Here is our testbed:
- Motherboard: Asus Stiker II Extreme Bios 1403 (Nvidia 790i Ultra SLI)
- Processor: Intel Q9300 (Quad Core @ 2.50GHz)
- Case: Open Air testbed
- Power Supply: OCZ GameXStream GXS600 SLI-Ready
- Memory: 2x1GB Supertalent DDR3-1600 (1333MHz@ 7-7-7-20-1T)
- HDD: Seagate 7200.12 500GB SATA2 7200RPM
- Monitor: LG L246WH-BH 24"
- Windows 7 32bit with all the latest updates installed
The SSD was not used as a boot drive, so we did not perform any kind of optimizations for the operating system. The "enable advanced performance" option was selected under the device's properties (OS). For the tests, we used the following software leaving their settings to defaults:
- HDTachRW v126.96.36.199
- HD Tune v4.50 Pro
- Crystal DiskMark v3
- ATTO Disk Benchmark v2.46
- ASS SSD Benchmark 1.5xxx
- IOMeter v2006.07.27 with Xtreme Benchmark template
Unfortunately the motherboard we have in our labs has a 3GB/sec SATA 2 interface and this will not allow the SSD to reach its maximum reading speed of 355MB/sec. If you are not having a SATA2 6GB/sec mobo or notebook, it is advised to use a PCI card (SATA2 6GB/sec) such as the Highpoint Rocket 620 LF or the Asus U3S6 PCI . In addition, it is advised to switch the SATA mode from IDE to AHCI through the BIOS of your system.
Here is some information about our drive using the CrystalDiskInfo software. The SSD came with firmware Ver. 0002 installed:
Crucial has already released the newer firmware Ver.0006, which we installed and used in our tests:
We start the tests with the HDTachRW software. HD Tach is a low level hardware benchmark for random access read/write storage devices. The software measures the sequential read speed (at various points on the device), the random access speed and sequential write speed. We selected the full benchmark.
With the Ver. 0002 firmware installed, the software reported an average sequential read speed of 223.3MB/sec, which was clearly limited by the 3GB/sec SATA 2 interface of our test PC. Writing was almost linear at 131.8 MB/s on average, which is very close to the drive's nominal writing speed:
With the latest firmware Ver. 0006 installed, the average sequential reading and writing speed were not changed; we got a 222 MB/s and 131.9MB/s for reading and writing , respectively:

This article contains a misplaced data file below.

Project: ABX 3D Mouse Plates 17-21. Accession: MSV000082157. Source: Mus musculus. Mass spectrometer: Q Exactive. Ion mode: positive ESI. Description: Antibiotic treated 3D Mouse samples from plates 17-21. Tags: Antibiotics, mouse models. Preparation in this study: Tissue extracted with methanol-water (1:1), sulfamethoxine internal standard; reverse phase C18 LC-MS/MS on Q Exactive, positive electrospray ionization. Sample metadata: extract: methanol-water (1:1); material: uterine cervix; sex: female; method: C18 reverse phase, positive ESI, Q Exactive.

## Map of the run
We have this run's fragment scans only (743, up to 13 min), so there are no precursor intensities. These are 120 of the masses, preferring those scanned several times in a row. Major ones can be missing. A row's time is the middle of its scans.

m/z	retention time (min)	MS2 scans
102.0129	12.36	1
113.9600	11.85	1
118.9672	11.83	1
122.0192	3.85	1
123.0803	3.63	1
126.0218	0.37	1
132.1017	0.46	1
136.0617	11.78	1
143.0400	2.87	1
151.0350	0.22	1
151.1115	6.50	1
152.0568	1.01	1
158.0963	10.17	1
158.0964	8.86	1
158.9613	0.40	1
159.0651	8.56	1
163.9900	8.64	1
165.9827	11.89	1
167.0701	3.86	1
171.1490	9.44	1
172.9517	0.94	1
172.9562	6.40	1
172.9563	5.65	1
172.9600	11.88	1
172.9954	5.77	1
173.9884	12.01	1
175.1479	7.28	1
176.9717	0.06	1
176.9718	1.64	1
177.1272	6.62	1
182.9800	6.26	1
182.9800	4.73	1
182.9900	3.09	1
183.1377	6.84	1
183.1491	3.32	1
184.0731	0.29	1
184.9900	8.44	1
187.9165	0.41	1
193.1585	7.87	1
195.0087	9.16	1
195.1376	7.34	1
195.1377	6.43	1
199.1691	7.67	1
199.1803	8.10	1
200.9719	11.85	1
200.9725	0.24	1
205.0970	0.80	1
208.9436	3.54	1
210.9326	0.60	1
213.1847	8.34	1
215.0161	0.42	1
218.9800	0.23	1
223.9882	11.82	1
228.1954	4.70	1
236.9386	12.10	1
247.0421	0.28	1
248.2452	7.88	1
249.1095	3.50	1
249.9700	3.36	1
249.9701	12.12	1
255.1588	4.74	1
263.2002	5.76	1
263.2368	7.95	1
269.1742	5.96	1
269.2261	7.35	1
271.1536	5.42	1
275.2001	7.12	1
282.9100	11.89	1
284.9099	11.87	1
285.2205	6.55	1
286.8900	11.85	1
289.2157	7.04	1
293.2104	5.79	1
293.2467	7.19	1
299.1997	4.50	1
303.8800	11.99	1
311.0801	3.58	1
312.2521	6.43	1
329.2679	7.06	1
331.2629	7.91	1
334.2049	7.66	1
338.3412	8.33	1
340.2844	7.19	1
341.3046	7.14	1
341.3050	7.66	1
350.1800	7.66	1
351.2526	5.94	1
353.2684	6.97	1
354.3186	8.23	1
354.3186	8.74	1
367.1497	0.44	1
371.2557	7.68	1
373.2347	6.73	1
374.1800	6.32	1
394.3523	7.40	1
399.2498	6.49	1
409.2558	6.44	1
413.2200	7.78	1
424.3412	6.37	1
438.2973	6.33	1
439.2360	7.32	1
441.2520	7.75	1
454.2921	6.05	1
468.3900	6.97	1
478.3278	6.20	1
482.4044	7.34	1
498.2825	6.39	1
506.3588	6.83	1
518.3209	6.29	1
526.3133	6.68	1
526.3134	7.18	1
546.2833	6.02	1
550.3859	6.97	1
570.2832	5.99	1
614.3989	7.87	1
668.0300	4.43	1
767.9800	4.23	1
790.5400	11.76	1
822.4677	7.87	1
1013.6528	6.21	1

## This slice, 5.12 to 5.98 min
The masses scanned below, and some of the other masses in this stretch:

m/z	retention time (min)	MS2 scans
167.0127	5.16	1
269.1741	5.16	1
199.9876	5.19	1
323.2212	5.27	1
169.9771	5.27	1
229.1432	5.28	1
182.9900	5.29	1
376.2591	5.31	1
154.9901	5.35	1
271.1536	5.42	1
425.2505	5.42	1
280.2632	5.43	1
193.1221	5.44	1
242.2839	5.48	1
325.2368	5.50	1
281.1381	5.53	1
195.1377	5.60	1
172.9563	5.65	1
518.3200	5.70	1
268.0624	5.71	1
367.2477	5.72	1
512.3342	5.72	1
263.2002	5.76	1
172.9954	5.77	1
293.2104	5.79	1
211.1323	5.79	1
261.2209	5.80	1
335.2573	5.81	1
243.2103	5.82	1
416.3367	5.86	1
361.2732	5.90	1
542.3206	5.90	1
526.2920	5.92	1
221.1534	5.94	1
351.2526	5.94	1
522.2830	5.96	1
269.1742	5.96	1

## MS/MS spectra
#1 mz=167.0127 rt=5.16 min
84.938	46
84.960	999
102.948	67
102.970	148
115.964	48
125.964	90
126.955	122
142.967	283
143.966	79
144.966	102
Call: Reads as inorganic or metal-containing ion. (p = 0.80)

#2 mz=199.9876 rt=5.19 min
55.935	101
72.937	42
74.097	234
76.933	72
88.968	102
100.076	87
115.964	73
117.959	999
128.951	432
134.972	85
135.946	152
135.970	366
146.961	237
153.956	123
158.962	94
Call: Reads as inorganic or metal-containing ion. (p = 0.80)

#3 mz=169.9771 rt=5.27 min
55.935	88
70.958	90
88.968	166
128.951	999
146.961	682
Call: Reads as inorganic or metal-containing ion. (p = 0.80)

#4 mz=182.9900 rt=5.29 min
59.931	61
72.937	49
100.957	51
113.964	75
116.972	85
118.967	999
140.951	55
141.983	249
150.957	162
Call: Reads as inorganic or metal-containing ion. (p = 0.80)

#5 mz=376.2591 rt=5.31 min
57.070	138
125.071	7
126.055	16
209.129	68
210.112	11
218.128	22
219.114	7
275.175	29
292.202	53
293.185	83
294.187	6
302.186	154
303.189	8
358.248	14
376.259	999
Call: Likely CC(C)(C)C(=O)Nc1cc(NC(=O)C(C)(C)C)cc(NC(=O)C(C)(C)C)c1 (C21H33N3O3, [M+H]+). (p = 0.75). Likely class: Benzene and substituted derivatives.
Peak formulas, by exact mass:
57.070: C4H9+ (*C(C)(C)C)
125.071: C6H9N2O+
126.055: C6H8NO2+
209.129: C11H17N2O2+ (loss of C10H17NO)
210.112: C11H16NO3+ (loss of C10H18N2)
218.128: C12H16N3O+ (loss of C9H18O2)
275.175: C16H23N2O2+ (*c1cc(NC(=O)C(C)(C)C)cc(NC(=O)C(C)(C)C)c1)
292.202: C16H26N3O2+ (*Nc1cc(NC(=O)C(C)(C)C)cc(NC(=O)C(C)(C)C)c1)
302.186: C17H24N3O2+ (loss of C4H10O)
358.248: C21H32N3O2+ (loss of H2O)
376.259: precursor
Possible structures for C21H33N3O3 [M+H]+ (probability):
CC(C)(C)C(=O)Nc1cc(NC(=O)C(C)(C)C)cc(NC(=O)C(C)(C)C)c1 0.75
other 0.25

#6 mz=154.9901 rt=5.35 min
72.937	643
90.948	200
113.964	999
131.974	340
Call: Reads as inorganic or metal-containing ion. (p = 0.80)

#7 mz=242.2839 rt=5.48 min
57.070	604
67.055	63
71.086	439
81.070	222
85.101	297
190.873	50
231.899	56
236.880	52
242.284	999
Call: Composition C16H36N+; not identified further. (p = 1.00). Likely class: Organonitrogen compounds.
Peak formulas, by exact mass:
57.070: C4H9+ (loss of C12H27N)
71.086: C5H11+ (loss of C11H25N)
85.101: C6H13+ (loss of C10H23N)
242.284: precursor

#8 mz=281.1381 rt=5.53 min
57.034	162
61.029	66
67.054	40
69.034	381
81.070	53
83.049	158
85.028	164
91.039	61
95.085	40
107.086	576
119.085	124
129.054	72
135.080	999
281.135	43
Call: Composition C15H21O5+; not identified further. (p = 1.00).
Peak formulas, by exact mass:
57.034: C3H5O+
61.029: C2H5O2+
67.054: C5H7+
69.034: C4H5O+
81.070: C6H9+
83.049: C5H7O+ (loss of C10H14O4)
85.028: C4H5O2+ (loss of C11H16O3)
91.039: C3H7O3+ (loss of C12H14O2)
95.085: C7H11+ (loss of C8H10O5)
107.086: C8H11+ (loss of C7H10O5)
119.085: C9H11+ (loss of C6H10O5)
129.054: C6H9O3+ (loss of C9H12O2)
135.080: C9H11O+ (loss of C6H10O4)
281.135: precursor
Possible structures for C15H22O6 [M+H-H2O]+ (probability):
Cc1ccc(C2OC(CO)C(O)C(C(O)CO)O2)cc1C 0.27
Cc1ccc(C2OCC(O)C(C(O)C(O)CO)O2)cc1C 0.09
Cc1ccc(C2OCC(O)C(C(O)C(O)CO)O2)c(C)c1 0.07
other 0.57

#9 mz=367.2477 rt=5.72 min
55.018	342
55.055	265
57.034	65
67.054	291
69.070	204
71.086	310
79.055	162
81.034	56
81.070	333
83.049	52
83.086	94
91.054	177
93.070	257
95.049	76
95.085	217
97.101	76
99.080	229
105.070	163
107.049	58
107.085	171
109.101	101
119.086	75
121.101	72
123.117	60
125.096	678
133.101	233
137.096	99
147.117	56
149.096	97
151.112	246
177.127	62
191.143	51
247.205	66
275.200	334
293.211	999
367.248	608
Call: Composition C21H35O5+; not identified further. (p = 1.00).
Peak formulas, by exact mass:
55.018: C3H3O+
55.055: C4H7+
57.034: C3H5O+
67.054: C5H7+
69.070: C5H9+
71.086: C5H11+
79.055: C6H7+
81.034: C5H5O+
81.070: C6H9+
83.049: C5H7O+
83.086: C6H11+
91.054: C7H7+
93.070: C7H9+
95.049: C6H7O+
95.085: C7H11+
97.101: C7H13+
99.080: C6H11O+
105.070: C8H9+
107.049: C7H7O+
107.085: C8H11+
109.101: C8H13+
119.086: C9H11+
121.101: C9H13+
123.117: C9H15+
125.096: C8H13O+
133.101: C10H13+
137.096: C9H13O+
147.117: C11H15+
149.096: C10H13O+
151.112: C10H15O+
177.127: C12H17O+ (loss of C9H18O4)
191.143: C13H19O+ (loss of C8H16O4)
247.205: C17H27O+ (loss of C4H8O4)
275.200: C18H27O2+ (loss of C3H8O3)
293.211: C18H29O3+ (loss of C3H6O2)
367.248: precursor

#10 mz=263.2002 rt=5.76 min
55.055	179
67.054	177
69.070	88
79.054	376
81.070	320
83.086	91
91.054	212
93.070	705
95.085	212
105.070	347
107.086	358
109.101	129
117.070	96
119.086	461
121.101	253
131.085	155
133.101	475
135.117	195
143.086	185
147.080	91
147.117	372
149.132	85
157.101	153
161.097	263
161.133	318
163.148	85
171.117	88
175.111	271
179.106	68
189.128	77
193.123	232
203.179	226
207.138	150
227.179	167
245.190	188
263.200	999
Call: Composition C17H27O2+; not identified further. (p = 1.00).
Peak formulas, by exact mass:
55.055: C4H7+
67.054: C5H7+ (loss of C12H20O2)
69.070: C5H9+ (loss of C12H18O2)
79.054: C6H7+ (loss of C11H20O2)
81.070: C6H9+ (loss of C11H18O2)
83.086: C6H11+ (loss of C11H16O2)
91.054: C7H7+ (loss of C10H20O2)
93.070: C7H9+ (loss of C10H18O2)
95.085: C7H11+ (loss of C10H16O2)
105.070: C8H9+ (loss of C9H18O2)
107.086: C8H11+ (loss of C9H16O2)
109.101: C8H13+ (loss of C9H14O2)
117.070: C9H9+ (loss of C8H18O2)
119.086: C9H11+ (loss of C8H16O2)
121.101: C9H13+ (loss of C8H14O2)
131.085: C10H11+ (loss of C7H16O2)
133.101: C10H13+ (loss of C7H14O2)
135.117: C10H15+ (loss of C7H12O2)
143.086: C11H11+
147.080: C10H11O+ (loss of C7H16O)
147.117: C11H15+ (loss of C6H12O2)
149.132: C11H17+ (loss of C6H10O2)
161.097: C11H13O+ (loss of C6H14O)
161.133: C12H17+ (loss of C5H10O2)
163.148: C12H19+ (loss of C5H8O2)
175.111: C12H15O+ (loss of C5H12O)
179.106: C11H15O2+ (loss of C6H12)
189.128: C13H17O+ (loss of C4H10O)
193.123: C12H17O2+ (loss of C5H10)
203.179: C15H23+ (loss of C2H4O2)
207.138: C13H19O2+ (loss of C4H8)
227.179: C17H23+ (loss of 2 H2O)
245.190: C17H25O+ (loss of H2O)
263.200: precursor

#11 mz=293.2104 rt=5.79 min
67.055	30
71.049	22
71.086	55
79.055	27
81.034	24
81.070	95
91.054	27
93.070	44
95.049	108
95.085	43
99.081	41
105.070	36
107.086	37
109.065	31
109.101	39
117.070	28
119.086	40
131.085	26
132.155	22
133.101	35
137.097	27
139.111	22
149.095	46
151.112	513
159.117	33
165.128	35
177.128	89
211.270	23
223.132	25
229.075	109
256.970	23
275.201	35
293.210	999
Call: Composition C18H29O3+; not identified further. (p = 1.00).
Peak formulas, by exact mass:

The HD Tune Pro software is also a utility we used to measure the drive's reading performance. Although not necessarily representative of real-world workloads, HD Tune's targeted tests give us a glimpse of each drive's raw capabilities. This time we got a 220.4MB/sec speed for sequential read for firmware Ver. 0002 and a 210.9MB/S with the firmware Ver. 0006 installed:
The next benchmark is the CrystalDiskMark. The software provides throughput data based on sequential reads and writes, and random (512K/4K/4KQD32) reads and writes. We've used the default 1,000MB file-size for the tests.
The software reported 262.1 MB/s for sequential read and 135.3 MB/s for write (firmware Ver. 0002) . We also got 512K results of 258.3 MB/s read and 138.0 MB/s write performance. 4K tests produced 27.53MB/s read and just 5.16MB/s write performance. 4KB queue depth 32 IOPS is one area where the SSD performed pretty well:
Installing the latest firmware Ver. 0006 did not change the performance figures very much, although the sequential and the 512K writing tasks were somehow negatively affected:
The AS SSD Benchmark also provides sequential and random read/write tests, as well as other useful information about the drive's access times.
The next software we used was the ATTO Disk Benchmark. The tool measures storage systems performance with various transfer sizes and test lengths for reads and writes. The benchmark performs file transfers ranging from 0.5 KB to 8192 KB.
Once again our SATA 2 controller (SATA 3Gbps) did not allow the drive to reach very high reading speeds. However, it reached a decent 262 MB/s in the reading test and the 141 MB/s in the writing task.
Finally, we proceed to the most important benchmark of the test, the IOMeter. Iometer is run by using workstation and database patterns for queue depths (outstanding I/Os) of two and 32, representing very light and moderate loads. Iometer is both a workload generator (that is, it performs I/O operations in order to stress the system) and a measurement tool (that is, it examines and records the performance of its I/O operations and their impact on the system). The app's ability to bombard drives with an escalating number of concurrent IO requests also does a nice job of simulating the sort of demanding multi-user environments that are common in enterprise applications. It can be used for measurement of the performance of an SSD. We run the IOMeter tests using the Xtreme Benchmark template . Here are the results:
The C300 offered a great random read performance, although it was operating on a 3Gbps SATA controller. On the other hand, the drive is slower than SandForce-based SSDs of the same capacity in the random writing tests.
The latest Ver. 006 firmware gave the drive slightly higher total I/Operations per second and a reduced maximum I/O response time. Compared to the 2.5" RealSSD, the 1.8" SSD gave less total IOs, but this should be attributed to a different test platform we used for these tests.